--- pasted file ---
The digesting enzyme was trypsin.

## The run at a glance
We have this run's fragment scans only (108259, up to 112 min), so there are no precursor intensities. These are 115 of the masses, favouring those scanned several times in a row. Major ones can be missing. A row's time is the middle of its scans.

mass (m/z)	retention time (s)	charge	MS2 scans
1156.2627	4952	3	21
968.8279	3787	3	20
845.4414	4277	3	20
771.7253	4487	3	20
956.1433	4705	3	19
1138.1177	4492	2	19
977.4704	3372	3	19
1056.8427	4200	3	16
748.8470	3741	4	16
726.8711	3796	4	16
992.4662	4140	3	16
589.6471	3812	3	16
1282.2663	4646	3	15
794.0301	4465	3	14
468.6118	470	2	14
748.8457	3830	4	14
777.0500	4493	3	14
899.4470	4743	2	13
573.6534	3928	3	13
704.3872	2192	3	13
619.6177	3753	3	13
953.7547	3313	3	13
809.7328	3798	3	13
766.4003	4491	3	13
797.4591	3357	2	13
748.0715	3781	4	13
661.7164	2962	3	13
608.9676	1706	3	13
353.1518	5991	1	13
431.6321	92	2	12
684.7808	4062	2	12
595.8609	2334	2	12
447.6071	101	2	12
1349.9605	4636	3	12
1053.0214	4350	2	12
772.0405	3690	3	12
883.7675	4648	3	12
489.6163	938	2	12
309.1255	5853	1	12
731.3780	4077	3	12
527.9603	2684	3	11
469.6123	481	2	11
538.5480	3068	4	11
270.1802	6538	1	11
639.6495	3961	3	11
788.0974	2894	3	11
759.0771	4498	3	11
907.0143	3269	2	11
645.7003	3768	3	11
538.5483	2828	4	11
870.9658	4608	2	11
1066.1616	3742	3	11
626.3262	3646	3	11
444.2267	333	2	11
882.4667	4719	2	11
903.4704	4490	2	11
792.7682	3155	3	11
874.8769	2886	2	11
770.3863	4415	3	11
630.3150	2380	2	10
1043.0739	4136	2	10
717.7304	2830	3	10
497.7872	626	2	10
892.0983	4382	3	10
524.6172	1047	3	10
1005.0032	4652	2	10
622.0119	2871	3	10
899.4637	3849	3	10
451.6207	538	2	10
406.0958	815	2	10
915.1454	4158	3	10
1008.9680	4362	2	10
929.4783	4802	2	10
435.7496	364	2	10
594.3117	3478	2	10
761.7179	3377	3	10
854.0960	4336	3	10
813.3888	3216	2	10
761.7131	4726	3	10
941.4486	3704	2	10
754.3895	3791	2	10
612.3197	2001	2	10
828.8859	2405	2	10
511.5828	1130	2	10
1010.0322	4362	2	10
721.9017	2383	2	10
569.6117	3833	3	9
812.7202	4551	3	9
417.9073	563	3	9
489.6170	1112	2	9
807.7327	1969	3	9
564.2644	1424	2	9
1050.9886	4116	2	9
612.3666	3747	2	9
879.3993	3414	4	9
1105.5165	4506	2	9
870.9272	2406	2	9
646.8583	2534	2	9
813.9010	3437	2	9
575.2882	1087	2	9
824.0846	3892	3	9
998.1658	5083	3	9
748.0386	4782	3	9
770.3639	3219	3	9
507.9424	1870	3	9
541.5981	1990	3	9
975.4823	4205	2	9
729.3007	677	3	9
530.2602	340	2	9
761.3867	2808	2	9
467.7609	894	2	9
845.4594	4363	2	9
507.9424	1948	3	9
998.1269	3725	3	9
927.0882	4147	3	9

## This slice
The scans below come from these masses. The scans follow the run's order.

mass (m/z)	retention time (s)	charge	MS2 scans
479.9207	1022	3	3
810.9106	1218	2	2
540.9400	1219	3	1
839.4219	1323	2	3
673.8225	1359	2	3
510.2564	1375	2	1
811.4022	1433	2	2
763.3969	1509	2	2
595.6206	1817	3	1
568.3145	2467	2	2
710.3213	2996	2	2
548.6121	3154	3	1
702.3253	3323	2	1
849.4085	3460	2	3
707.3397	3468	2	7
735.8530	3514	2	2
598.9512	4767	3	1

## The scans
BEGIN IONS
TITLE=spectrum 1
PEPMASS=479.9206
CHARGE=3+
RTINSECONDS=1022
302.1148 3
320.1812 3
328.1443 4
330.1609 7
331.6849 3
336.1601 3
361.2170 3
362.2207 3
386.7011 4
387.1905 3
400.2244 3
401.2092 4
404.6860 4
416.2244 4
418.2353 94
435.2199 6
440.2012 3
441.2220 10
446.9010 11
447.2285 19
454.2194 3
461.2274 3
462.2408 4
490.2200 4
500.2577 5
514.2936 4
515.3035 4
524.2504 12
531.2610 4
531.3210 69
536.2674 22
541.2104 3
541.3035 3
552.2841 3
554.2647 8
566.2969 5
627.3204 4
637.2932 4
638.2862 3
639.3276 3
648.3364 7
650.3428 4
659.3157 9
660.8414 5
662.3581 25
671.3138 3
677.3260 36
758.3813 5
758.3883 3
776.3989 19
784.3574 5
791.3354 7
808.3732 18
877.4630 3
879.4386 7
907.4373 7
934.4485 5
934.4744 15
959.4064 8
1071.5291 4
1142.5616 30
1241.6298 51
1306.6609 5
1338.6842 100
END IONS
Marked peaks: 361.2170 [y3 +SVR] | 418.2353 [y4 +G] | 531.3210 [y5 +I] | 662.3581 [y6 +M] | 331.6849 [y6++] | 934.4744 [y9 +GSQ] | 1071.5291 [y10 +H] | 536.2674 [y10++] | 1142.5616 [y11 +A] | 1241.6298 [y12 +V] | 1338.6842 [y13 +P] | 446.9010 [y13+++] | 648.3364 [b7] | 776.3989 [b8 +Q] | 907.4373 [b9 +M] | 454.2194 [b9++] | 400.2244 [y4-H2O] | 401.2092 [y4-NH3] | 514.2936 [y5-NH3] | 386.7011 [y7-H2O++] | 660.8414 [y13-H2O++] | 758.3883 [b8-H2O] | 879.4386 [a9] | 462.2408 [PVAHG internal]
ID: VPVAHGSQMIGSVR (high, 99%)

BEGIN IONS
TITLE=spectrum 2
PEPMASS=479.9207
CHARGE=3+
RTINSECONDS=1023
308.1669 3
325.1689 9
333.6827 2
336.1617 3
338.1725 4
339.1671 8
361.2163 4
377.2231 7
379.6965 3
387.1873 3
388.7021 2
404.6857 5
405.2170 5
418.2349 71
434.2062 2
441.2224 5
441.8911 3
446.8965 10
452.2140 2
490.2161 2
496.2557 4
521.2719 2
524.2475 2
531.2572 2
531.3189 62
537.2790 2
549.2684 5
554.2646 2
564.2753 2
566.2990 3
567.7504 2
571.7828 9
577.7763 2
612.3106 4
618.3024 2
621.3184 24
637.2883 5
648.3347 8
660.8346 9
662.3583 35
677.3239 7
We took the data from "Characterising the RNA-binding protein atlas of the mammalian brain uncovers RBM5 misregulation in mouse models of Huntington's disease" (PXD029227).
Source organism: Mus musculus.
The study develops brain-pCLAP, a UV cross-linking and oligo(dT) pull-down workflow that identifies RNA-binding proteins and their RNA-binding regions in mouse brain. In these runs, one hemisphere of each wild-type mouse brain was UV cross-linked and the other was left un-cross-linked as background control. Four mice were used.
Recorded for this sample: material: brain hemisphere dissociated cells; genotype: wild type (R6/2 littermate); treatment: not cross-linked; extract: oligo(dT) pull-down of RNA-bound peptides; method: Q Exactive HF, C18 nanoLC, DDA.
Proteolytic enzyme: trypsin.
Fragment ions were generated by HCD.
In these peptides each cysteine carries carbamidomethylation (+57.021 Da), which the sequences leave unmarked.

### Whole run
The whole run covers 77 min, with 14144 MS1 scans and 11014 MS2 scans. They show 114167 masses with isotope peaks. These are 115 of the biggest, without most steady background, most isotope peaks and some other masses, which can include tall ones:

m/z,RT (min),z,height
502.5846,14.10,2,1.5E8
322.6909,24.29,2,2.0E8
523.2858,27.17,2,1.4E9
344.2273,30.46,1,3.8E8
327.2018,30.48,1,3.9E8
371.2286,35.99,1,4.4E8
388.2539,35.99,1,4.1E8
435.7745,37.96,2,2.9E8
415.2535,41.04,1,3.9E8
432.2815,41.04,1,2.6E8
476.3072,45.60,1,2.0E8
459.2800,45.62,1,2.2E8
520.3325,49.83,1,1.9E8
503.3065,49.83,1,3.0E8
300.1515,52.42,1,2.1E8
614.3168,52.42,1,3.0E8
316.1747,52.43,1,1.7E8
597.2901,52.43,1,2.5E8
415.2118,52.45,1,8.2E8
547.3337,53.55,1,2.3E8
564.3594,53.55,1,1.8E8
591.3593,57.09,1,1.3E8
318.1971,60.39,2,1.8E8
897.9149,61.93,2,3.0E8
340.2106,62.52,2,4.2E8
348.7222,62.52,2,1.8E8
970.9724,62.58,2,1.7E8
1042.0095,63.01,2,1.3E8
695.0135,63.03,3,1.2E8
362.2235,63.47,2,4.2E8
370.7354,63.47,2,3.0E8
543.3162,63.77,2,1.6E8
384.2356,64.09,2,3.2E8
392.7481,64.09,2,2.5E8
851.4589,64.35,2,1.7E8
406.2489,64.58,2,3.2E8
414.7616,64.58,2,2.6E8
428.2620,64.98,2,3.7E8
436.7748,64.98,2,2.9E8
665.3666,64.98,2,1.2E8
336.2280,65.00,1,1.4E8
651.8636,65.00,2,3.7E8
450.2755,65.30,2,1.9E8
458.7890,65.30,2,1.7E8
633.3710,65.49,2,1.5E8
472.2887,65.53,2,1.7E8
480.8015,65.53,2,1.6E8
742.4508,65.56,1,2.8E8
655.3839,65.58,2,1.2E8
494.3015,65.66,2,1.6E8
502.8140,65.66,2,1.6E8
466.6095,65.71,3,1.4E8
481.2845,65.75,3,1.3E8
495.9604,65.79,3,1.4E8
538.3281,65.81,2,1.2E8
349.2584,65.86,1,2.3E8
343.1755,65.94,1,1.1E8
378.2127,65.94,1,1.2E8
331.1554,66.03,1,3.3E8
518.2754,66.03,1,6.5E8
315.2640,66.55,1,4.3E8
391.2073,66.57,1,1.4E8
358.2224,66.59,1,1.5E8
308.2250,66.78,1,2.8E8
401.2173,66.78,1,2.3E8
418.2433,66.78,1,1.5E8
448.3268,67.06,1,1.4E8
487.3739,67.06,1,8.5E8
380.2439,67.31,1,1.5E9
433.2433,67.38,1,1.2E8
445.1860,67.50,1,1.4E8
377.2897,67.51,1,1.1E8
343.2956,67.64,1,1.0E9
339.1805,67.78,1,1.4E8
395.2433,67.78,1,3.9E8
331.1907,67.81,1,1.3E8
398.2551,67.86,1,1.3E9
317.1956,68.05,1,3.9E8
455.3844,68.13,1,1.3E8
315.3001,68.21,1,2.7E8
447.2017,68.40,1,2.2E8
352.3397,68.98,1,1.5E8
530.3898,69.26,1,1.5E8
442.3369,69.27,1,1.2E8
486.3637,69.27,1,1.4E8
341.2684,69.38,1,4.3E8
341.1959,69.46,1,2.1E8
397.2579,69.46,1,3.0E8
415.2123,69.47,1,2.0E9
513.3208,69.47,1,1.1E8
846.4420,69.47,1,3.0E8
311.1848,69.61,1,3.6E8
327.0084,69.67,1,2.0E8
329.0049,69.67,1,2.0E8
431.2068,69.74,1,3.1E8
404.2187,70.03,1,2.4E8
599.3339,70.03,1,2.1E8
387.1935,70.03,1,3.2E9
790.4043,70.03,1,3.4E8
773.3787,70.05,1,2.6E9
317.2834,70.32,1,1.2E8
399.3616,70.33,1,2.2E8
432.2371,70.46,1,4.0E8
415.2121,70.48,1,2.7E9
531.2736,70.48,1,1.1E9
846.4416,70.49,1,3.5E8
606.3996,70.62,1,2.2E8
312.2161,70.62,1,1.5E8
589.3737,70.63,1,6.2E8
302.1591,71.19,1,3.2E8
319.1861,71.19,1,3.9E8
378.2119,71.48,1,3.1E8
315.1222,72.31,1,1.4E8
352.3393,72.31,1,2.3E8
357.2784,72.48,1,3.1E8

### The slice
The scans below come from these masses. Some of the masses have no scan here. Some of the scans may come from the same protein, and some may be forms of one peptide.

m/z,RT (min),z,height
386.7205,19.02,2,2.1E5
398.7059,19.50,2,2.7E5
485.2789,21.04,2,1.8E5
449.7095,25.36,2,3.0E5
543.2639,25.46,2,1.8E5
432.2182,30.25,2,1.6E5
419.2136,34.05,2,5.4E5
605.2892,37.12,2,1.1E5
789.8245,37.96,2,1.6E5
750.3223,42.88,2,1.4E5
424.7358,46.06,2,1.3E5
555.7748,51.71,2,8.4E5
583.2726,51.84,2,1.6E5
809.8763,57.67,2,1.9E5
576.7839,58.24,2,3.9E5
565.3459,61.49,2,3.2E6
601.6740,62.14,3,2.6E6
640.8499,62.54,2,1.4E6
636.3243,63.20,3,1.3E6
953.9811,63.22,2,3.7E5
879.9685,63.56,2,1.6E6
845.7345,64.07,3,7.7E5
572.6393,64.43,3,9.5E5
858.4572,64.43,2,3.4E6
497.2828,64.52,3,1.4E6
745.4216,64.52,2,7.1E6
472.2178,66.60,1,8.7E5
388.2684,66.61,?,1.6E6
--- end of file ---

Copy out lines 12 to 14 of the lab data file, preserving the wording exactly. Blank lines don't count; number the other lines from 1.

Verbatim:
1056.8427	4200	3	16
748.8470	3741	4	16
726.8711	3796	4	16